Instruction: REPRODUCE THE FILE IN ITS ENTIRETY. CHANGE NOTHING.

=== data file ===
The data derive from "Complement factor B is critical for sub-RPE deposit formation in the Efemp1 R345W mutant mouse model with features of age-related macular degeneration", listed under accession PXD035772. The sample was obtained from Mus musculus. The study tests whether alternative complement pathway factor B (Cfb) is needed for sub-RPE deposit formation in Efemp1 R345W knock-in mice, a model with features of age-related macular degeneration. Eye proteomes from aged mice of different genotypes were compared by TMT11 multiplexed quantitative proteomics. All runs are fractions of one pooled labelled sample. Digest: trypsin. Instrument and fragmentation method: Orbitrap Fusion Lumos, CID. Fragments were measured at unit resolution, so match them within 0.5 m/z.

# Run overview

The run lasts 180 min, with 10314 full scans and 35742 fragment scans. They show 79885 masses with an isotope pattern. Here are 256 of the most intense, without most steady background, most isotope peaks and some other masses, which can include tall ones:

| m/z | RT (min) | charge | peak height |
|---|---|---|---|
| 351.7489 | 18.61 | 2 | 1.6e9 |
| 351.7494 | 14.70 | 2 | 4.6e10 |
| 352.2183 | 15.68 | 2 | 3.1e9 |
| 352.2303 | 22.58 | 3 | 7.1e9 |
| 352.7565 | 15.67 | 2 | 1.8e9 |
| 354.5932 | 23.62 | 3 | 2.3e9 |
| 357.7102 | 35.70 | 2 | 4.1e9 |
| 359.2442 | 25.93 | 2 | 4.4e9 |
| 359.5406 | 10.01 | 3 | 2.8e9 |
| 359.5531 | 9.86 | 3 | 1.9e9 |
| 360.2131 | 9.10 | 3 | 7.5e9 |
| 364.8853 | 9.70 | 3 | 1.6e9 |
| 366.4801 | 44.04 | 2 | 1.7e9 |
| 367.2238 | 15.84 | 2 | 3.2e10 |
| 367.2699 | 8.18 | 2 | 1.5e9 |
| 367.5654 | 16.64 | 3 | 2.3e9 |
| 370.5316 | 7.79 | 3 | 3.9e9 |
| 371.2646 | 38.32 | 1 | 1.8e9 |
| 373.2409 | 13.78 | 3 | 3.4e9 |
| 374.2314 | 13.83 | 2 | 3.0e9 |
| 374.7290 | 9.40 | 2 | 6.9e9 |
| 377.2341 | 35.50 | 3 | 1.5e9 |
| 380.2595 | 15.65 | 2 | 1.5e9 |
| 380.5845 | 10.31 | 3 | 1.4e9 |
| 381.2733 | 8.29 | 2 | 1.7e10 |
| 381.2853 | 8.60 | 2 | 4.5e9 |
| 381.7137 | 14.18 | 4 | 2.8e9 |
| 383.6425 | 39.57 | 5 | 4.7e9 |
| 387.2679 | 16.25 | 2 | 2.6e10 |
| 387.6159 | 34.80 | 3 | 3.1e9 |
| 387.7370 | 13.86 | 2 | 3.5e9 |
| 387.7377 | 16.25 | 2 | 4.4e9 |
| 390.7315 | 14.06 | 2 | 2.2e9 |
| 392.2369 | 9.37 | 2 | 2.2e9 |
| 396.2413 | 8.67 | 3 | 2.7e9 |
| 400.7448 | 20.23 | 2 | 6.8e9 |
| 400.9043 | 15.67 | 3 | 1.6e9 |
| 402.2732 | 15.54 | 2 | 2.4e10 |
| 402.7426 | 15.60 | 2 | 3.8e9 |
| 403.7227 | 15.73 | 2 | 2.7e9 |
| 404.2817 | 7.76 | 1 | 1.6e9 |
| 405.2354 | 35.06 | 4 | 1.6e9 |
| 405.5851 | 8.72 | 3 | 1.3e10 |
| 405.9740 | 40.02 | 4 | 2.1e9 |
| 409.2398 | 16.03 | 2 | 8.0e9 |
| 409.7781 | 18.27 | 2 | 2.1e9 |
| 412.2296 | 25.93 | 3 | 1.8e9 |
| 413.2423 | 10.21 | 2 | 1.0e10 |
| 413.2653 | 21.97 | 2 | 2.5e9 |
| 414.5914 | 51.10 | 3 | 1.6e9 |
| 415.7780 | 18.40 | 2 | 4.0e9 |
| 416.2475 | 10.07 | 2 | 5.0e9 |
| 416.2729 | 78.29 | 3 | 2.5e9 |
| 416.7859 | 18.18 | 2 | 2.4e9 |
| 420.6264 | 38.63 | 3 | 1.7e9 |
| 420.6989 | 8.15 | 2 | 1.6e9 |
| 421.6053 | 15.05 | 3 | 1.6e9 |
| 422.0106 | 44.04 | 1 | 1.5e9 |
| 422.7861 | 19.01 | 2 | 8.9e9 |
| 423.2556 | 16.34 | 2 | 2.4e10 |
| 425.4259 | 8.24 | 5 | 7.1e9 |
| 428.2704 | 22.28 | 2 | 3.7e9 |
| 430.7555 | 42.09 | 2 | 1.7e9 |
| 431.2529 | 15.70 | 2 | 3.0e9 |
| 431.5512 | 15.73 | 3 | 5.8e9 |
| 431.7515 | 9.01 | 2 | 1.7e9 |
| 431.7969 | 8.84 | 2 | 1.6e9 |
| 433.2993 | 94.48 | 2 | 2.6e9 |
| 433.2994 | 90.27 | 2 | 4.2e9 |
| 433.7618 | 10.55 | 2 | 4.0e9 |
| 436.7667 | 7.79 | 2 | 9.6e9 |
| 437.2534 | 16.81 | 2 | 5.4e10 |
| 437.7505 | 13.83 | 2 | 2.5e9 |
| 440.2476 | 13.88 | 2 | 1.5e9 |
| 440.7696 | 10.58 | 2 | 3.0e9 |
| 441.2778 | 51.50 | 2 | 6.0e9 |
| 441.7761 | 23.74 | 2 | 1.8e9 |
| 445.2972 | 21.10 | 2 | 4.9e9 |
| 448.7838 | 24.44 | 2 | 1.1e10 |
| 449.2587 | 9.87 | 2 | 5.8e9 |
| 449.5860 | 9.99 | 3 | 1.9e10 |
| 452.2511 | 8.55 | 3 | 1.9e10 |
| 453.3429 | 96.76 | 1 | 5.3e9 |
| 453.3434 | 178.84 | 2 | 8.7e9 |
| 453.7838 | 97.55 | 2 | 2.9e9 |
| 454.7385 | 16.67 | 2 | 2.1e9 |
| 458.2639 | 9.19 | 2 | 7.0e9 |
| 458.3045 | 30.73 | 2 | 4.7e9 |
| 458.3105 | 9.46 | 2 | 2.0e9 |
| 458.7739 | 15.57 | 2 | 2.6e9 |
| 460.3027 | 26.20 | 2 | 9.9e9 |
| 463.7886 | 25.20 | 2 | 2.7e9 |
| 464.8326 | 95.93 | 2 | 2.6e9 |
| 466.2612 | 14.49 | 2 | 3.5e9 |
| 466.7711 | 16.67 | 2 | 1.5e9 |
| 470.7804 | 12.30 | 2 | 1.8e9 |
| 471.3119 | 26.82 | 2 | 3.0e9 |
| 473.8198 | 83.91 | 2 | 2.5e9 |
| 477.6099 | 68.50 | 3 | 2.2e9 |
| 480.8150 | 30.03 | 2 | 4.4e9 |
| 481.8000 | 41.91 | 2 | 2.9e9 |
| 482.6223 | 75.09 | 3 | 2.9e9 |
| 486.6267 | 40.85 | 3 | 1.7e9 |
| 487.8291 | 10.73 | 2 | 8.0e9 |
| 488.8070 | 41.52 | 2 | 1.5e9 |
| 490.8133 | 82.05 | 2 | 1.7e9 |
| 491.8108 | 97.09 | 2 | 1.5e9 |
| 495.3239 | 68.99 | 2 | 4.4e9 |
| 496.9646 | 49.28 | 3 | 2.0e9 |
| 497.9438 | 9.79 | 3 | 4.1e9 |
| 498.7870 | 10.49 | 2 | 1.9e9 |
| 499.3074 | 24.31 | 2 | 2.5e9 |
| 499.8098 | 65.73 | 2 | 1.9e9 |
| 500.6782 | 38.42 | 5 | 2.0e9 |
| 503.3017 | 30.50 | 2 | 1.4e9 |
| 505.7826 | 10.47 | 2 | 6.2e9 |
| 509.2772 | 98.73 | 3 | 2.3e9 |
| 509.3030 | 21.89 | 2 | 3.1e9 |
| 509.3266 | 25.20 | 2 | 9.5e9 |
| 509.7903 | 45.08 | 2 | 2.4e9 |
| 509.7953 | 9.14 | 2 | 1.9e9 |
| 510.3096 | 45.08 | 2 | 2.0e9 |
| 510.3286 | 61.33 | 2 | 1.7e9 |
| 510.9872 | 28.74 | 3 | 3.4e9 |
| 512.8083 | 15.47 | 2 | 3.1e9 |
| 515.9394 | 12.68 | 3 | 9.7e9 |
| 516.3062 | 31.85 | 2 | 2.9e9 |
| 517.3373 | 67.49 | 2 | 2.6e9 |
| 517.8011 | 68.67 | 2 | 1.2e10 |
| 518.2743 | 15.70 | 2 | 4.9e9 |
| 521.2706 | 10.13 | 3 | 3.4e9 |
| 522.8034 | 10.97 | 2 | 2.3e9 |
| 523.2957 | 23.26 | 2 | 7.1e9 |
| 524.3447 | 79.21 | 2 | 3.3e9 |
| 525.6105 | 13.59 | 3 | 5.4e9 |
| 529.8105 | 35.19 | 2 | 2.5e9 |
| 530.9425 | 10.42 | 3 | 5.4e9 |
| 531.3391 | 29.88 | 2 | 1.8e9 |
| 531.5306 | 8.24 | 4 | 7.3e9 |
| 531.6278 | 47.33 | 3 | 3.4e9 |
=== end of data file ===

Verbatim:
The data derive from "Complement factor B is critical for sub-RPE deposit formation in the Efemp1 R345W mutant mouse model with features of age-related macular degeneration", listed under accession PXD035772. The sample was obtained from Mus musculus. The study tests whether alternative complement pathway factor B (Cfb) is needed for sub-RPE deposit formation in Efemp1 R345W knock-in mice, a model with features of age-related macular degeneration. Eye proteomes from aged mice of different genotypes were compared by TMT11 multiplexed quantitative proteomics. All runs are fractions of one pooled labelled sample. Digest: trypsin. Instrument and fragmentation method: Orbitrap Fusion Lumos, CID. Fragments were measured at unit resolution, so match them within 0.5 m/z.

# Run overview

The run lasts 180 min, with 10314 full scans and 35742 fragment scans. They show 79885 masses with an isotope pattern. Here are 256 of the most intense, without most steady background, most isotope peaks and some other masses, which can include tall ones:

| m/z | RT (min) | charge | peak height |
|---|---|---|---|
| 351.7489 | 18.61 | 2 | 1.6e9 |
| 351.7494 | 14.70 | 2 | 4.6e10 |
| 352.2183 | 15.68 | 2 | 3.1e9 |
| 352.2303 | 22.58 | 3 | 7.1e9 |
| 352.7565 | 15.67 | 2 | 1.8e9 |
| 354.5932 | 23.62 | 3 | 2.3e9 |
| 357.7102 | 35.70 | 2 | 4.1e9 |
| 359.2442 | 25.93 | 2 | 4.4e9 |
| 359.5406 | 10.01 | 3 | 2.8e9 |
| 359.5531 | 9.86 | 3 | 1.9e9 |
| 360.2131 | 9.10 | 3 | 7.5e9 |
| 364.8853 | 9.70 | 3 | 1.6e9 |
| 366.4801 | 44.04 | 2 | 1.7e9 |
| 367.2238 | 15.84 | 2 | 3.2e10 |
| 367.2699 | 8.18 | 2 | 1.5e9 |
| 367.5654 | 16.64 | 3 | 2.3e9 |
| 370.5316 | 7.79 | 3 | 3.9e9 |
| 371.2646 | 38.32 | 1 | 1.8e9 |
| 373.2409 | 13.78 | 3 | 3.4e9 |
| 374.2314 | 13.83 | 2 | 3.0e9 |
| 374.7290 | 9.40 | 2 | 6.9e9 |
| 377.2341 | 35.50 | 3 | 1.5e9 |
| 380.2595 | 15.65 | 2 | 1.5e9 |
| 380.5845 | 10.31 | 3 | 1.4e9 |
| 381.2733 | 8.29 | 2 | 1.7e10 |
| 381.2853 | 8.60 | 2 | 4.5e9 |
| 381.7137 | 14.18 | 4 | 2.8e9 |
| 383.6425 | 39.57 | 5 | 4.7e9 |
| 387.2679 | 16.25 | 2 | 2.6e10 |
| 387.6159 | 34.80 | 3 | 3.1e9 |
| 387.7370 | 13.86 | 2 | 3.5e9 |
| 387.7377 | 16.25 | 2 | 4.4e9 |
| 390.7315 | 14.06 | 2 | 2.2e9 |
| 392.2369 | 9.37 | 2 | 2.2e9 |
| 396.2413 | 8.67 | 3 | 2.7e9 |
| 400.7448 | 20.23 | 2 | 6.8e9 |
| 400.9043 | 15.67 | 3 | 1.6e9 |
| 402.2732 | 15.54 | 2 | 2.4e10 |
| 402.7426 | 15.60 | 2 | 3.8e9 |
| 403.7227 | 15.73 | 2 | 2.7e9 |
| 404.2817 | 7.76 | 1 | 1.6e9 |
| 405.2354 | 35.06 | 4 | 1.6e9 |
| 405.5851 | 8.72 | 3 | 1.3e10 |
| 405.9740 | 40.02 | 4 | 2.1e9 |
| 409.2398 | 16.03 | 2 | 8.0e9 |
| 409.7781 | 18.27 | 2 | 2.1e9 |
| 412.2296 | 25.93 | 3 | 1.8e9 |
| 413.2423 | 10.21 | 2 | 1.0e10 |
| 413.2653 | 21.97 | 2 | 2.5e9 |
| 414.5914 | 51.10 | 3 | 1.6e9 |
| 415.7780 | 18.40 | 2 | 4.0e9 |
| 416.2475 | 10.07 | 2 | 5.0e9 |
| 416.2729 | 78.29 | 3 | 2.5e9 |
| 416.7859 | 18.18 | 2 | 2.4e9 |
| 420.6264 | 38.63 | 3 | 1.7e9 |
| 420.6989 | 8.15 | 2 | 1.6e9 |
| 421.6053 | 15.05 | 3 | 1.6e9 |
| 422.0106 | 44.04 | 1 | 1.5e9 |
| 422.7861 | 19.01 | 2 | 8.9e9 |
| 423.2556 | 16.34 | 2 | 2.4e10 |
| 425.4259 | 8.24 | 5 | 7.1e9 |
| 428.2704 | 22.28 | 2 | 3.7e9 |
| 430.7555 | 42.09 | 2 | 1.7e9 |
| 431.2529 | 15.70 | 2 | 3.0e9 |
| 431.5512 | 15.73 | 3 | 5.8e9 |
| 431.7515 | 9.01 | 2 | 1.7e9 |
| 431.7969 | 8.84 | 2 | 1.6e9 |
| 433.2993 | 94.48 | 2 | 2.6e9 |
| 433.2994 | 90.27 | 2 | 4.2e9 |
| 433.7618 | 10.55 | 2 | 4.0e9 |
| 436.7667 | 7.79 | 2 | 9.6e9 |
| 437.2534 | 16.81 | 2 | 5.4e10 |
| 437.7505 | 13.83 | 2 | 2.5e9 |
| 440.2476 | 13.88 | 2 | 1.5e9 |
| 440.7696 | 10.58 | 2 | 3.0e9 |
| 441.2778 | 51.50 | 2 | 6.0e9 |
| 441.7761 | 23.74 | 2 | 1.8e9 |
| 445.2972 | 21.10 | 2 | 4.9e9 |
| 448.7838 | 24.44 | 2 | 1.1e10 |
| 449.2587 | 9.87 | 2 | 5.8e9 |
| 449.5860 | 9.99 | 3 | 1.9e10 |
| 452.2511 | 8.55 | 3 | 1.9e10 |
| 453.3429 | 96.76 | 1 | 5.3e9 |
| 453.3434 | 178.84 | 2 | 8.7e9 |
| 453.7838 | 97.55 | 2 | 2.9e9 |
| 454.7385 | 16.67 | 2 | 2.1e9 |
| 458.2639 | 9.19 | 2 | 7.0e9 |
| 458.3045 | 30.73 | 2 | 4.7e9 |
| 458.3105 | 9.46 | 2 | 2.0e9 |
| 458.7739 | 15.57 | 2 | 2.6e9 |
| 460.3027 | 26.20 | 2 | 9.9e9 |
| 463.7886 | 25.20 | 2 | 2.7e9 |
| 464.8326 | 95.93 | 2 | 2.6e9 |
| 466.2612 | 14.49 | 2 | 3.5e9 |
| 466.7711 | 16.67 | 2 | 1.5e9 |
| 470.7804 | 12.30 | 2 | 1.8e9 |
| 471.3119 | 26.82 | 2 | 3.0e9 |
| 473.8198 | 83.91 | 2 | 2.5e9 |
| 477.6099 | 68.50 | 3 | 2.2e9 |
| 480.8150 | 30.03 | 2 | 4.4e9 |
| 481.8000 | 41.91 | 2 | 2.9e9 |
| 482.6223 | 75.09 | 3 | 2.9e9 |
| 486.6267 | 40.85 | 3 | 1.7e9 |
| 487.8291 | 10.73 | 2 | 8.0e9 |
| 488.8070 | 41.52 | 2 | 1.5e9 |
| 490.8133 | 82.05 | 2 | 1.7e9 |
| 491.8108 | 97.09 | 2 | 1.5e9 |
| 495.3239 | 68.99 | 2 | 4.4e9 |
| 496.9646 | 49.28 | 3 | 2.0e9 |
| 497.9438 | 9.79 | 3 | 4.1e9 |
| 498.7870 | 10.49 | 2 | 1.9e9 |
| 499.3074 | 24.31 | 2 | 2.5e9 |
| 499.8098 | 65.73 | 2 | 1.9e9 |
| 500.6782 | 38.42 | 5 | 2.0e9 |
| 503.3017 | 30.50 | 2 | 1.4e9 |
| 505.7826 | 10.47 | 2 | 6.2e9 |
| 509.2772 | 98.73 | 3 | 2.3e9 |
| 509.3030 | 21.89 | 2 | 3.1e9 |
| 509.3266 | 25.20 | 2 | 9.5e9 |
| 509.7903 | 45.08 | 2 | 2.4e9 |
| 509.7953 | 9.14 | 2 | 1.9e9 |
| 510.3096 | 45.08 | 2 | 2.0e9 |
| 510.3286 | 61.33 | 2 | 1.7e9 |
| 510.9872 | 28.74 | 3 | 3.4e9 |
| 512.8083 | 15.47 | 2 | 3.1e9 |
| 515.9394 | 12.68 | 3 | 9.7e9 |
| 516.3062 | 31.85 | 2 | 2.9e9 |
| 517.3373 | 67.49 | 2 | 2.6e9 |
| 517.8011 | 68.67 | 2 | 1.2e10 |
| 518.2743 | 15.70 | 2 | 4.9e9 |
| 521.2706 | 10.13 | 3 | 3.4e9 |
| 522.8034 | 10.97 | 2 | 2.3e9 |
| 523.2957 | 23.26 | 2 | 7.1e9 |
| 524.3447 | 79.21 | 2 | 3.3e9 |
| 525.6105 | 13.59 | 3 | 5.4e9 |
| 529.8105 | 35.19 | 2 | 2.5e9 |
| 530.9425 | 10.42 | 3 | 5.4e9 |
| 531.3391 | 29.88 | 2 | 1.8e9 |
| 531.5306 | 8.24 | 4 | 7.3e9 |
| 531.6278 | 47.33 | 3 | 3.4e9 |